Monday, April 20, 2015
'The Forgotten Garden' by Kate Morton
2015 Reading Challenge, Week 16 - A book with more than 500 pages.
I read each of those 500+ pages very quickly, as I wanted to know what was going to happen.
A foundling, an old book of dark fairy tales, a secret garden, an aristocratic family, a love denied, and a mystery. The Forgotten Garden is a captivating, atmospheric and compulsively readable story of the past, secrets, family and memory from the international best-selling author Kate Morton.
In 1913, a little girl is taken aboard a ship and told to wait quietly by a mysterious woman she knows only as the Authoress. When the lady doesn't return, the ship takes the 4-year-old with it to Australia. In 2005, the granddaughter of that little girl heads back to Cornwall to try to figure out the mystery of the family past.
I have to say, many of the characters have very melodramatic motives for their actions. As the plot itself delivers its share of melodramatic moments, maybe they're a good match. It's no wonder the heroine, Eliza, is able to make several of her dark fairy tales semi-autobiographical! The story hooked me in so I had to pick it up whenever I had a spare moment. Stories with mysteries that span more than one generation and time period always do that to me, and this one bounded back and forth like a yo-yo. We're in the early 1900s with Eliza and Rose, then we're in 1975 with Nell, and then 2005 with Cassandra. I like the feeling of time flying, and the way each thread makes us more curious about the others. I like the concept that Cassandra inherited the mess to sort out.
The theme of a long-abandoned, hidden garden surrounded by its four walls reminded me of the children's classic, 'The Secret Garden.' There's even a cameo appearance by that author, Frances Hodgson Burnett, in this novel. Apparently, as she tells the characters, she's so intrigued by the garden on this property that it gives her ideas for a story of her own. Very cool little extra.
I think my favourite of the main heroines is Eliza, with her originality and uniqueness, who ends up finding herself in a no-win situation if ever there was one! Who wouldn't be fascinated by the inner workings of an author of fairy tales? I also like Nell, with her knowledge that she herself is the mystery she's trying to solve, and Cassandra, with her natural bashfulness combined with determination.
The antagonists, Linus and Adeline Mountrachet, are memorable. Linus is a nasty character, treating those he should hold dear with the same contempt he suffered when he was young. I would think if there was really a ghost haunting the old place, it would be him, still consumed with his creepy obsession. His wife is equally easy to hate. There is no control freak like a self-seeking control freak.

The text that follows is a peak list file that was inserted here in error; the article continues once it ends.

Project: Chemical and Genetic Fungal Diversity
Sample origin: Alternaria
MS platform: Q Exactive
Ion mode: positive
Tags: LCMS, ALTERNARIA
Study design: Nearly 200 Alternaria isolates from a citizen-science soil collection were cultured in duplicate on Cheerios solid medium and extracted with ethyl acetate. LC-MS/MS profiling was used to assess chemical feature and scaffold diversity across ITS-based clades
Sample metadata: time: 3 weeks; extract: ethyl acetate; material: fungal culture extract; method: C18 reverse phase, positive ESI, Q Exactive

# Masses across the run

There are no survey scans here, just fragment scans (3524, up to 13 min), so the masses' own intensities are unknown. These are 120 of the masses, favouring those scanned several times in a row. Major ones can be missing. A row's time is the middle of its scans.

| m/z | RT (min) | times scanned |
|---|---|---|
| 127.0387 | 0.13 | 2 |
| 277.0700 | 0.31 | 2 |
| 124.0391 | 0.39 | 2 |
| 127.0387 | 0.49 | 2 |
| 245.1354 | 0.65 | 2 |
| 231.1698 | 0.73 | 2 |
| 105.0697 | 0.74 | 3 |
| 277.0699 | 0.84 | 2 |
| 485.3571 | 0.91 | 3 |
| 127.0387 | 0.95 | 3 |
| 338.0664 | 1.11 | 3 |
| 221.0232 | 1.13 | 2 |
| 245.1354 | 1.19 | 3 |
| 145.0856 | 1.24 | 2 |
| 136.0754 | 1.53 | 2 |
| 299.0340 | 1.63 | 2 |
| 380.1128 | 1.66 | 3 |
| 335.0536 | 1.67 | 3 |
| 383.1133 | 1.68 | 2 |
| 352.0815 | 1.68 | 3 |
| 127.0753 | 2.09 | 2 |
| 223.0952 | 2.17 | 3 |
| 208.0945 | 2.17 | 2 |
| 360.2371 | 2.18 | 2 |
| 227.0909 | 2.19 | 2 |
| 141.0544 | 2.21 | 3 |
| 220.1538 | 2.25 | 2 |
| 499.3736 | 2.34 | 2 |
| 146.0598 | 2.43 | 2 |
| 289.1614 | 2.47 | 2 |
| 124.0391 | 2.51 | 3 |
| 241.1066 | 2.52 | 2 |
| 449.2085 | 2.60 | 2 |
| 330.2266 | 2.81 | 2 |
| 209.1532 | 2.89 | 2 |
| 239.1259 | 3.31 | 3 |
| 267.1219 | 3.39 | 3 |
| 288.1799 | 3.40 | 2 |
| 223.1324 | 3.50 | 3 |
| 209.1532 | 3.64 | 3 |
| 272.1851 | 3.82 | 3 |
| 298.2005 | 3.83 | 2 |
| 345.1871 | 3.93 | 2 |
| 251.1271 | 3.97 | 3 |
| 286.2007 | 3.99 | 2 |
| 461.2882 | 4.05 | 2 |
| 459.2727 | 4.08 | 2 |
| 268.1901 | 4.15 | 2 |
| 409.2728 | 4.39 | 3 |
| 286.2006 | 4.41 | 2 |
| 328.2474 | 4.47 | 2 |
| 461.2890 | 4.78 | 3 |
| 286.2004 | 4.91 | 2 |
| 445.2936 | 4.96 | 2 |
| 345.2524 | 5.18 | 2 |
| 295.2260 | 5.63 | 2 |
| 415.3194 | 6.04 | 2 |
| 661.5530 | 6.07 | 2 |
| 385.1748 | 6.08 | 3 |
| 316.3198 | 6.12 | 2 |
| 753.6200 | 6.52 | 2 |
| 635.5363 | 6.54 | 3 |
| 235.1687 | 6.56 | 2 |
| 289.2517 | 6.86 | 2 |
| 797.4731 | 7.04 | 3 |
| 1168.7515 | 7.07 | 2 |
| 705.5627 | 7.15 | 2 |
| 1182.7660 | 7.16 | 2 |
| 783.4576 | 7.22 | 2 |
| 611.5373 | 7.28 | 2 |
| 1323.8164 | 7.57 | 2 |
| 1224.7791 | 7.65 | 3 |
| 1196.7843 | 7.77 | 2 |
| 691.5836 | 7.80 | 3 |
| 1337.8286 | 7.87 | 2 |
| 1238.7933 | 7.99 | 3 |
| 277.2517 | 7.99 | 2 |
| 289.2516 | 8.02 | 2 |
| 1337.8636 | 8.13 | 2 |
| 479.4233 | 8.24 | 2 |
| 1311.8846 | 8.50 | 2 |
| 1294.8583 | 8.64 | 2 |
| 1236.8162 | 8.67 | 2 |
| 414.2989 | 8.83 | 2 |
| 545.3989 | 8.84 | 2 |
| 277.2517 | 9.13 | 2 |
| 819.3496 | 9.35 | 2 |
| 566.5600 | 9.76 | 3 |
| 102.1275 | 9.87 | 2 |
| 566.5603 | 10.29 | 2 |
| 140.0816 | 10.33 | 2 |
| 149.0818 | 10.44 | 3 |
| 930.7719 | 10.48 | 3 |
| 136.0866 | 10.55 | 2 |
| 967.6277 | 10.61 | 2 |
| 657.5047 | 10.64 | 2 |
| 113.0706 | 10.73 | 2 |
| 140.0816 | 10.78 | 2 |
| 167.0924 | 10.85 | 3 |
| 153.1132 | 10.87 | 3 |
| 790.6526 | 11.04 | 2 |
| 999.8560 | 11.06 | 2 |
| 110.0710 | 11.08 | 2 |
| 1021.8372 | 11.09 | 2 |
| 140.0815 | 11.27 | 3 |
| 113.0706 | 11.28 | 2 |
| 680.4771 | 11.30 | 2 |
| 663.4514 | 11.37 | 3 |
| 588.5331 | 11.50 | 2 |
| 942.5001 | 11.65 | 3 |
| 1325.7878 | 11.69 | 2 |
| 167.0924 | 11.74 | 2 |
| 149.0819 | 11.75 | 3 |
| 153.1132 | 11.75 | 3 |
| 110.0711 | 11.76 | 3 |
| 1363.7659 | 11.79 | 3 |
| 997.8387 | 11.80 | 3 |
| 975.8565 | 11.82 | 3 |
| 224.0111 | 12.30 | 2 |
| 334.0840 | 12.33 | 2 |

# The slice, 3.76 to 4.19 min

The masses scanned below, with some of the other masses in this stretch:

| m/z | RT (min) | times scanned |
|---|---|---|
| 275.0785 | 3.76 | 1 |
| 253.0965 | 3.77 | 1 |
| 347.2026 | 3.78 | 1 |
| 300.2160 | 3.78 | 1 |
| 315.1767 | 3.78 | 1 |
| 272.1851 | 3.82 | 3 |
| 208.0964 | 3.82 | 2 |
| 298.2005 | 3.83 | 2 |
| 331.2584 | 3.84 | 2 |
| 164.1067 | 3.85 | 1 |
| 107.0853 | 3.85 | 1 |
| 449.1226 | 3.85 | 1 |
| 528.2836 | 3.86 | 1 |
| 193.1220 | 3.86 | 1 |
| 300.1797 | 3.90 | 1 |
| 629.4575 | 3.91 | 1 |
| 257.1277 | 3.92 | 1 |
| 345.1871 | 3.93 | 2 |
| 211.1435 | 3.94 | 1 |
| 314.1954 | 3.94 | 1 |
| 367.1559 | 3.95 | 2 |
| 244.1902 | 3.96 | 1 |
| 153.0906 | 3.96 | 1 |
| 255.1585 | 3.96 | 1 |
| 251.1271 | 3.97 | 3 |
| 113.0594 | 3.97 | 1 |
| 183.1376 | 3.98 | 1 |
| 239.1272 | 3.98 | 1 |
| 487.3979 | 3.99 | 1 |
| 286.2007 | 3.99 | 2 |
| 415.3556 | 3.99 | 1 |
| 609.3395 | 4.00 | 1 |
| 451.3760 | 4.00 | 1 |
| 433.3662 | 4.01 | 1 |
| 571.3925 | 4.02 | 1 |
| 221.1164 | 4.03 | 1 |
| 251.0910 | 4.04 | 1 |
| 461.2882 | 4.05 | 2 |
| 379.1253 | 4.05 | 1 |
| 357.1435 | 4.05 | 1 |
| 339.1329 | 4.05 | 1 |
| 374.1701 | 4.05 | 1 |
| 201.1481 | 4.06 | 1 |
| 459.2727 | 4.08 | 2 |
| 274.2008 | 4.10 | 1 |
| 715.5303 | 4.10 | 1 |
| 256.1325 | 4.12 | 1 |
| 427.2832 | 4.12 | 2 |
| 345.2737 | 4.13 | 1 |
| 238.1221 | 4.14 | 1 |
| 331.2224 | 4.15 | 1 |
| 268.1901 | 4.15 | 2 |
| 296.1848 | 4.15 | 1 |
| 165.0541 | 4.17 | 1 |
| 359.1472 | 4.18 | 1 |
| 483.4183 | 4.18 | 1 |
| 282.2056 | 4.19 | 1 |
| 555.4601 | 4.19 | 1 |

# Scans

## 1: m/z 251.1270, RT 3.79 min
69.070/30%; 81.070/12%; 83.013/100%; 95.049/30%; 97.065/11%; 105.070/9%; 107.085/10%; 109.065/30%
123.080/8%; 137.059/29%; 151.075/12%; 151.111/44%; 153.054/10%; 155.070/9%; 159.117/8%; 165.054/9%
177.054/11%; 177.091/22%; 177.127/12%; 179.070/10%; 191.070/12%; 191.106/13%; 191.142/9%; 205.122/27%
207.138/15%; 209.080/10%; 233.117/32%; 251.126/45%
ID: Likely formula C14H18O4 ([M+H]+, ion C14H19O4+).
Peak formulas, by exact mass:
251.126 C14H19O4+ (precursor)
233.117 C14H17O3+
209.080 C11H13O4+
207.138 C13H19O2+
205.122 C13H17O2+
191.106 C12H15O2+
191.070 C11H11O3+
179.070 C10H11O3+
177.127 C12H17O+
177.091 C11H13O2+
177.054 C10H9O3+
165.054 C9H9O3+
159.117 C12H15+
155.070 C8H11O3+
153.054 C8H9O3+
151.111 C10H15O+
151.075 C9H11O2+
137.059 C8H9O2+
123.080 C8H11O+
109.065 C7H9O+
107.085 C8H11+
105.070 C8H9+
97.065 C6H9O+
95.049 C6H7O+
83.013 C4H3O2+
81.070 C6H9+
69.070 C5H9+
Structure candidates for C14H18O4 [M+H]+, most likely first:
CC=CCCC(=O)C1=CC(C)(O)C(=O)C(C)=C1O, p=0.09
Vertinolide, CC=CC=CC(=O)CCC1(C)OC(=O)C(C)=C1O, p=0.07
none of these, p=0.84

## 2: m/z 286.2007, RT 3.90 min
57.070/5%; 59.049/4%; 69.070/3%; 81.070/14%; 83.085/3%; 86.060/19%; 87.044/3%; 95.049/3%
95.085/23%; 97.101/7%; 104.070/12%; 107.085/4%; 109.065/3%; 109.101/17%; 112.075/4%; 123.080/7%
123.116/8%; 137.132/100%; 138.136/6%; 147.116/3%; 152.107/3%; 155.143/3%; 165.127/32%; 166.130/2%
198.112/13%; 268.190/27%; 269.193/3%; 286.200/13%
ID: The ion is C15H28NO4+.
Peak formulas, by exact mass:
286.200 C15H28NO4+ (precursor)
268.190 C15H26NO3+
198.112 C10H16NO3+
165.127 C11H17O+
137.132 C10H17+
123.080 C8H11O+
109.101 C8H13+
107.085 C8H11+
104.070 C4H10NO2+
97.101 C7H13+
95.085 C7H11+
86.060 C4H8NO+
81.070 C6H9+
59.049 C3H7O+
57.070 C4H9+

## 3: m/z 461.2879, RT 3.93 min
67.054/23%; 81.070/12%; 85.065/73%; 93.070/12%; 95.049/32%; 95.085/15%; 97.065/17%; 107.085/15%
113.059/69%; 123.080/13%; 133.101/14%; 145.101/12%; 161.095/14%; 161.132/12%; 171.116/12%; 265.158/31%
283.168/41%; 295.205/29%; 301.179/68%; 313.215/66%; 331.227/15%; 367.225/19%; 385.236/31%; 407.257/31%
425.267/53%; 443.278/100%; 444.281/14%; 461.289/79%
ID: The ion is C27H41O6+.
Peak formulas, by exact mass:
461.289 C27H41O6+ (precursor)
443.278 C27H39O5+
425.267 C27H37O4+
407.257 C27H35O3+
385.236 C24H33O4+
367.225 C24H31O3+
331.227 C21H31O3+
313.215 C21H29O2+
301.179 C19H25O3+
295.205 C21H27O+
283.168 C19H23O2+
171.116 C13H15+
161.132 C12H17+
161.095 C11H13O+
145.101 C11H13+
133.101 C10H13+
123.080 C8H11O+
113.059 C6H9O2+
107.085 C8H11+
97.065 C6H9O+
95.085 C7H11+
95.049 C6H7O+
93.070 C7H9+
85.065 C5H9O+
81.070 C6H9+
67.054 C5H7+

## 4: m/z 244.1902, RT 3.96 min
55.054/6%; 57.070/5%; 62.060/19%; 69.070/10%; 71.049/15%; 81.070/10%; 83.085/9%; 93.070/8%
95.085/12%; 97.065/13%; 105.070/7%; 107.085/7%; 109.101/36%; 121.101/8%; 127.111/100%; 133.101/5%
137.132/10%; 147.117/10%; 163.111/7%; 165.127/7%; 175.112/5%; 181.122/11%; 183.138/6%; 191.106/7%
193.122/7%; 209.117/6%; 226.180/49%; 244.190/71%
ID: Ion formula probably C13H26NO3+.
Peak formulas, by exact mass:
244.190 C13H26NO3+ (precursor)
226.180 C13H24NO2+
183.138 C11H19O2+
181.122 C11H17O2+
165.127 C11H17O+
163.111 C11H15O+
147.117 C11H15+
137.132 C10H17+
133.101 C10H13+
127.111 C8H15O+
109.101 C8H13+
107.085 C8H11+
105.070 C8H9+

Although he wasn't really a main character, I found myself pondering Nathaniel's plight, and the sacrifices he was willing to make to further his career and keep the peace. Where do you draw the line and declare enough is enough? He wanted to do the conventional thing and please his new family, yet what they were asking him to do was definitely not conventional! Although he felt every choice he made was for the good of himself and his young wife, I feel he became a puppet man whose strings were too easy to pull. I was hanging out for him to stand up to his pushy mother-in-law and tell her to go jump (and his wife, for that matter). At the end, his is one of those cases when the right thing may be the scandal causing choice.
Some of the even more minor characters are interesting storytellers who offer food for thought. There's old William Martin, who told many tales, but had an obvious gift of 'spinning straw into gold.' And Julia Bennett, the hotel owner and former fiction author, who believes that people really do belong to stock character types. 'Even the person who insists such things don't really exist is a cliche, the dour pedant who insists on his own uniqueness. We're all unique. Just never in ways we imagine.'
I'll finish with some of the quotes from Eliza, as I enjoyed my glimpse into the mind of such a prolific storyteller.
Eliza knew scrutiny was akin to stealing. 'She liked to store images in her mind to be replayed, re-voiced, re-coloured as she pleased. To weave them into wicked stories, flights of fancy that would horrify the people who'd provided unwitting inspiration.'
'The more she wrote, the louder the stories seemed to grow, swirling in her mind, pressing against her head, anxious for release. She understood the power of stories, their magical ability to refill the wounded part of people.'